As German troops invaded and took over Eastern territories, the Germans deployed a variety of propaganda measures to stir up the local populations, with the goal, in particular, of intensifying local tensions between ethnic groups. For instance, during the invasion and occupation of Poland, the Nazis tried to agitate already existing antisemitic passions and to enlist Poles in their antisemitic cause. This poster from the war depicted Jews as degenerate and a source of disease threatening the populace. Lice, which were known to transmit the bacillus causing typhus, are shown crawling all over a Jewish man’s body, thus illustrating the danger the Jews supposedly posed to public health. This motif had of course long existed in the Nazi lexicon: in Nazi rhetoric, Jews were defamed as parasitic, linked to other vermin, and filth. Of course, it was the brutal policies of the Nazi invaders that led to the impoverished, overcrowded and unsanitary conditions in the ghettos that led to typhus.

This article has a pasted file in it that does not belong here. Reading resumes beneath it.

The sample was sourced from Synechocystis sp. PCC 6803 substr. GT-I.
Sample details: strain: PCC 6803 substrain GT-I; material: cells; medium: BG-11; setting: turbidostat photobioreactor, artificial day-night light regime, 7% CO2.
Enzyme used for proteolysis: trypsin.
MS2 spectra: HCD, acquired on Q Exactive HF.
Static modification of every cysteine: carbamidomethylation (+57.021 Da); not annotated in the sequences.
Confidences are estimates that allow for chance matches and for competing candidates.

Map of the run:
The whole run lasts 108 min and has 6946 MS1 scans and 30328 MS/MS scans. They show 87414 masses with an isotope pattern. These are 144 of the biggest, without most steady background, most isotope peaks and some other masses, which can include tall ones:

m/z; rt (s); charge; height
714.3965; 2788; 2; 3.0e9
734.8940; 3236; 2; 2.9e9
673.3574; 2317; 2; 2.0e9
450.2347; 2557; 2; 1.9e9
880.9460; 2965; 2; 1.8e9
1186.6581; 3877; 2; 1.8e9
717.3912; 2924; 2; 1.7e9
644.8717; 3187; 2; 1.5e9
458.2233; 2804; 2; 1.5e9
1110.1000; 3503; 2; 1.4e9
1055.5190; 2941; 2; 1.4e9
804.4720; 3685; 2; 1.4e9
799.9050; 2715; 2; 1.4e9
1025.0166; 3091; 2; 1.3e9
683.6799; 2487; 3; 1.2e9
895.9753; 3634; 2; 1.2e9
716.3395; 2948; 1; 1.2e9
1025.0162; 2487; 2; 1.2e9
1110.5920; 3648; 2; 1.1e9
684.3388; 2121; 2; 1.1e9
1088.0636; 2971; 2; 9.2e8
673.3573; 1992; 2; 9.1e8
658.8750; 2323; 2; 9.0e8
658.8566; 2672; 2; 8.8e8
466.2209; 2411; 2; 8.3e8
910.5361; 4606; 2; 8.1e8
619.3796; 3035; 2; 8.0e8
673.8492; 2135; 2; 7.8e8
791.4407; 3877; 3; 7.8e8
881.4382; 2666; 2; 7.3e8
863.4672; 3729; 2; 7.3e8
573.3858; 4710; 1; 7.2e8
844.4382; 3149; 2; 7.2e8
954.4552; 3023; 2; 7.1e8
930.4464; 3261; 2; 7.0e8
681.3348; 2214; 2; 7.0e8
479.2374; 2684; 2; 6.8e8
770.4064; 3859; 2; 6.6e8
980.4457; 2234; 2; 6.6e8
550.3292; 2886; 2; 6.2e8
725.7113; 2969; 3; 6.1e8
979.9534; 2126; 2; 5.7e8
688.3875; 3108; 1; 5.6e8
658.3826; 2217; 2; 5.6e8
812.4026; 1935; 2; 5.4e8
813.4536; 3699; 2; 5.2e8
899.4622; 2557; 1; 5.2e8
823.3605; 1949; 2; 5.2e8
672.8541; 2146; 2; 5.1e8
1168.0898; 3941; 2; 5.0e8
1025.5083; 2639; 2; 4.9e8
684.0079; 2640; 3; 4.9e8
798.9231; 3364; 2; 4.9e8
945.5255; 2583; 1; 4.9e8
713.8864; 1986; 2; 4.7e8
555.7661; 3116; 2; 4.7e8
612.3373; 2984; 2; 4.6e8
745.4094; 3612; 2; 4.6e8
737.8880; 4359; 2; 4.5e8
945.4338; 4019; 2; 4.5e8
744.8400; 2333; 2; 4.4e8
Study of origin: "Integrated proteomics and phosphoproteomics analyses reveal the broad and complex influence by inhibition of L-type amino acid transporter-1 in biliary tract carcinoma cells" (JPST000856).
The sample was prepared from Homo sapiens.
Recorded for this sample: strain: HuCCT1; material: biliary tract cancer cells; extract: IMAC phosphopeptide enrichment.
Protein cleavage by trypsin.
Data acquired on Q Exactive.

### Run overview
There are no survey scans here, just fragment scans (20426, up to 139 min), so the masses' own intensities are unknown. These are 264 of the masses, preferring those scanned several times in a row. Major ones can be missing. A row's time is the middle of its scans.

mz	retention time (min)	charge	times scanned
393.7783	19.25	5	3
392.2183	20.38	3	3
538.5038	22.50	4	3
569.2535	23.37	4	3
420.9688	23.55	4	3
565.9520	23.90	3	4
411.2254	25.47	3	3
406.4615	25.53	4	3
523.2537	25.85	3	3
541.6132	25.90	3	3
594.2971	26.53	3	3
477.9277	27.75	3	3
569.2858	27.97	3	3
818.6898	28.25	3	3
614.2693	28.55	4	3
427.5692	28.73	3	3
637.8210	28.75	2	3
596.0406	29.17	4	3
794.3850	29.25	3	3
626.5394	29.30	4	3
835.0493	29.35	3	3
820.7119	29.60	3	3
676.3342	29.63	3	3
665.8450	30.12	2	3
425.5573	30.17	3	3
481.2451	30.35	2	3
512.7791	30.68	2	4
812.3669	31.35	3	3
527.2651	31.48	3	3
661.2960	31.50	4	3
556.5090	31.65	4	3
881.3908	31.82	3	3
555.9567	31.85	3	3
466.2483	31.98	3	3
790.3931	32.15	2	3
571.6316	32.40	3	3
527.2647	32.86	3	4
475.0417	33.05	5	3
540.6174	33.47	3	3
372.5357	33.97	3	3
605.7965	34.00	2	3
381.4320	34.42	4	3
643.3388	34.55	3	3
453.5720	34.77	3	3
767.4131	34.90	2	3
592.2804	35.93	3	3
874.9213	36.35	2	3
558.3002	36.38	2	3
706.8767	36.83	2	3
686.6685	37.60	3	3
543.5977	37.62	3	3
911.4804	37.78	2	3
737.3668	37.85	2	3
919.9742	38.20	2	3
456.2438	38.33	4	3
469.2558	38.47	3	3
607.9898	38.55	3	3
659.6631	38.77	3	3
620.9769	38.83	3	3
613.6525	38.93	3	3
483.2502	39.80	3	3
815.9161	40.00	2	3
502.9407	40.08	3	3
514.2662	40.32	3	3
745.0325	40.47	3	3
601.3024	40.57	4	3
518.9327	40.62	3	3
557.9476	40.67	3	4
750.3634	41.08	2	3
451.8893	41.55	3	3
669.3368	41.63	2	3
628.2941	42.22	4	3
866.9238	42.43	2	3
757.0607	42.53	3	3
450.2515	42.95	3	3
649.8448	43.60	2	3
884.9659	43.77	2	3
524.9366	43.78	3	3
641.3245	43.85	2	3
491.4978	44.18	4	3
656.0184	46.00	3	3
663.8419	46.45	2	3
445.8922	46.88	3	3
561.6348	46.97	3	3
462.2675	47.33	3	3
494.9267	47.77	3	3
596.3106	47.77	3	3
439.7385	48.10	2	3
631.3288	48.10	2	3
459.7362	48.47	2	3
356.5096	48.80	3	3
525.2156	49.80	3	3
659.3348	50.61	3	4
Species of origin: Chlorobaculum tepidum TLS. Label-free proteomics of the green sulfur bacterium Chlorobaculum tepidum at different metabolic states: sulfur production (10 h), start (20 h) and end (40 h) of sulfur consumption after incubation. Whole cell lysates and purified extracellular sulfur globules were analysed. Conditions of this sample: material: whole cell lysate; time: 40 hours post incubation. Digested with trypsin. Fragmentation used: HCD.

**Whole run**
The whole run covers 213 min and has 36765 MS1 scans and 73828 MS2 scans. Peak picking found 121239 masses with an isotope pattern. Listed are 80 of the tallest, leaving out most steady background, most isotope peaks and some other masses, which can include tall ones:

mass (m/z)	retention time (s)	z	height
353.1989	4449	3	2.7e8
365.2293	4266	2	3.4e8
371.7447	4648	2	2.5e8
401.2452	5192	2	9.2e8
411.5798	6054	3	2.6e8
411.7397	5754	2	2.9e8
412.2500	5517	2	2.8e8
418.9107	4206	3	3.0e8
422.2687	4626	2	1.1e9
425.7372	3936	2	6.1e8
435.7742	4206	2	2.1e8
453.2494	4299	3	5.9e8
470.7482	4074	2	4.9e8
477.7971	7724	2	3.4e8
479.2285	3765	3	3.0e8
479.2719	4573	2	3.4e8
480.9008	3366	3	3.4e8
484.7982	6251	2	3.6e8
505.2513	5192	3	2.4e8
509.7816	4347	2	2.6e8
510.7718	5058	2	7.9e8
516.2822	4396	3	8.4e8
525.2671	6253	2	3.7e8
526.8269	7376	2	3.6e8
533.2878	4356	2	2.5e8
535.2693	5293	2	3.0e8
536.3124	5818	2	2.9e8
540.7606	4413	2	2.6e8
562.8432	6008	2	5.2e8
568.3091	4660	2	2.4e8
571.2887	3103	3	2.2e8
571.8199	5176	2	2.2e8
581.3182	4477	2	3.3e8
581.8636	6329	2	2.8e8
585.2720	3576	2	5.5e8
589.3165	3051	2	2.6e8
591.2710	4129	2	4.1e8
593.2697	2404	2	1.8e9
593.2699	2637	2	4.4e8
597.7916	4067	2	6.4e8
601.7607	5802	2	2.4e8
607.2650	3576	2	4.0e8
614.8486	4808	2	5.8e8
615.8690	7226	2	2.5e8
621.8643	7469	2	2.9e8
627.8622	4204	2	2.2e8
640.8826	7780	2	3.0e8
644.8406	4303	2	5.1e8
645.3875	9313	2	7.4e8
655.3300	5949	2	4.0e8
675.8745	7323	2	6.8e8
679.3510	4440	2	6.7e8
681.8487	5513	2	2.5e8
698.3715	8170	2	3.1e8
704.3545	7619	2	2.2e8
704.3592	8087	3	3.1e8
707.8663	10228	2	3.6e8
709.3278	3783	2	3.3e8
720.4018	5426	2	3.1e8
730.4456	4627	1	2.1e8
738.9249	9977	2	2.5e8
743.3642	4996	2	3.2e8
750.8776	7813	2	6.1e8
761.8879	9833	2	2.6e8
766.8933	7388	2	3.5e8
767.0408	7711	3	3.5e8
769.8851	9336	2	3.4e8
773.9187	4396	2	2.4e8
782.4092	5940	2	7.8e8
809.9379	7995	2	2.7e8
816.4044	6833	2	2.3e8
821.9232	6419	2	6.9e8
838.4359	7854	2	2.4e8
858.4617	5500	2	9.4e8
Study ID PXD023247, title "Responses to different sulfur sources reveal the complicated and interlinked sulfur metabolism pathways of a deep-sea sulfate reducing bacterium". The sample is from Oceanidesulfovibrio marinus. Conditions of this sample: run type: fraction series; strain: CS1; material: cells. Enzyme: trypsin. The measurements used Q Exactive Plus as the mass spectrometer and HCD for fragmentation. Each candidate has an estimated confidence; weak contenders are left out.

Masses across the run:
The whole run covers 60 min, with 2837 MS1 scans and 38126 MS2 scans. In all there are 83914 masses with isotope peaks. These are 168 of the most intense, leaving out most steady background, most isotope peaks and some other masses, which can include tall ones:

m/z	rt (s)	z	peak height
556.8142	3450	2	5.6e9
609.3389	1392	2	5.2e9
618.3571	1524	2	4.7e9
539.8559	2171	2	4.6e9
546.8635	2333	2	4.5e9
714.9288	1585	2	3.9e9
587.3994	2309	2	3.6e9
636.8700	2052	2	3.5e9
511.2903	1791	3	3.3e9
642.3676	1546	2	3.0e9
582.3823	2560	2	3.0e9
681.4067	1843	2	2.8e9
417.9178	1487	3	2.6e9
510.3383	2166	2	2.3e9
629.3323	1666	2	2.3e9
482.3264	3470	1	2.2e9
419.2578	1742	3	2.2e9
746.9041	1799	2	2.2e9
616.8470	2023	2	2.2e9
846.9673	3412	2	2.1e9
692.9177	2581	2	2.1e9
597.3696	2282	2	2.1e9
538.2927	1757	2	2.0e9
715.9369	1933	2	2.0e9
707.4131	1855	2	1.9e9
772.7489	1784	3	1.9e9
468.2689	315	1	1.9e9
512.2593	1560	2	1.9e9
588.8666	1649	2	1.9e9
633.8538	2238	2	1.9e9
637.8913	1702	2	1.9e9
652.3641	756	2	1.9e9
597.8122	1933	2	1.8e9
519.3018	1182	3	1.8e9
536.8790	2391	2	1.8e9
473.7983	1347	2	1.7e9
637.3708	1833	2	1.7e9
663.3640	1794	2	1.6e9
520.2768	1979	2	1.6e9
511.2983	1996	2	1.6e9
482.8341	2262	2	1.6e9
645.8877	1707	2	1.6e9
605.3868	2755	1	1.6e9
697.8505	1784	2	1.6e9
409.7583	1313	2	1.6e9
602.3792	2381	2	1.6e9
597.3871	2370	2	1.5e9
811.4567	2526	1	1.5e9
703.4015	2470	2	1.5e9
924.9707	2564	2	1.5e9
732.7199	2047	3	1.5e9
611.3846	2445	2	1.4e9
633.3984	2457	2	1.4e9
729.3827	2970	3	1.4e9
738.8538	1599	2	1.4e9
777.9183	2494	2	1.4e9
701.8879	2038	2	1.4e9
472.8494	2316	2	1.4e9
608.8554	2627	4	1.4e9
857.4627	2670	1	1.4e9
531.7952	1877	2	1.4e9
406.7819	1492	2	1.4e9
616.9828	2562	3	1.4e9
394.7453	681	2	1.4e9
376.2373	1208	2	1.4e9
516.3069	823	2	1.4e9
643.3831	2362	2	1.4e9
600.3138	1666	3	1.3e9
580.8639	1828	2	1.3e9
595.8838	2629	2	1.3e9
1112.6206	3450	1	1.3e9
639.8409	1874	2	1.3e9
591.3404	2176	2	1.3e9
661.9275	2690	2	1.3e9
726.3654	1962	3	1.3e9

Propaganda Poster from Occupied Poland: “Beware of Typhus. Avoid Jews” (1941)


Source: Propaganda poster, 1941. Artist: R. Saniyorski. Muzeum Okregowe w Rzeszowie.

Muzeum Okregowe w Rzeszowie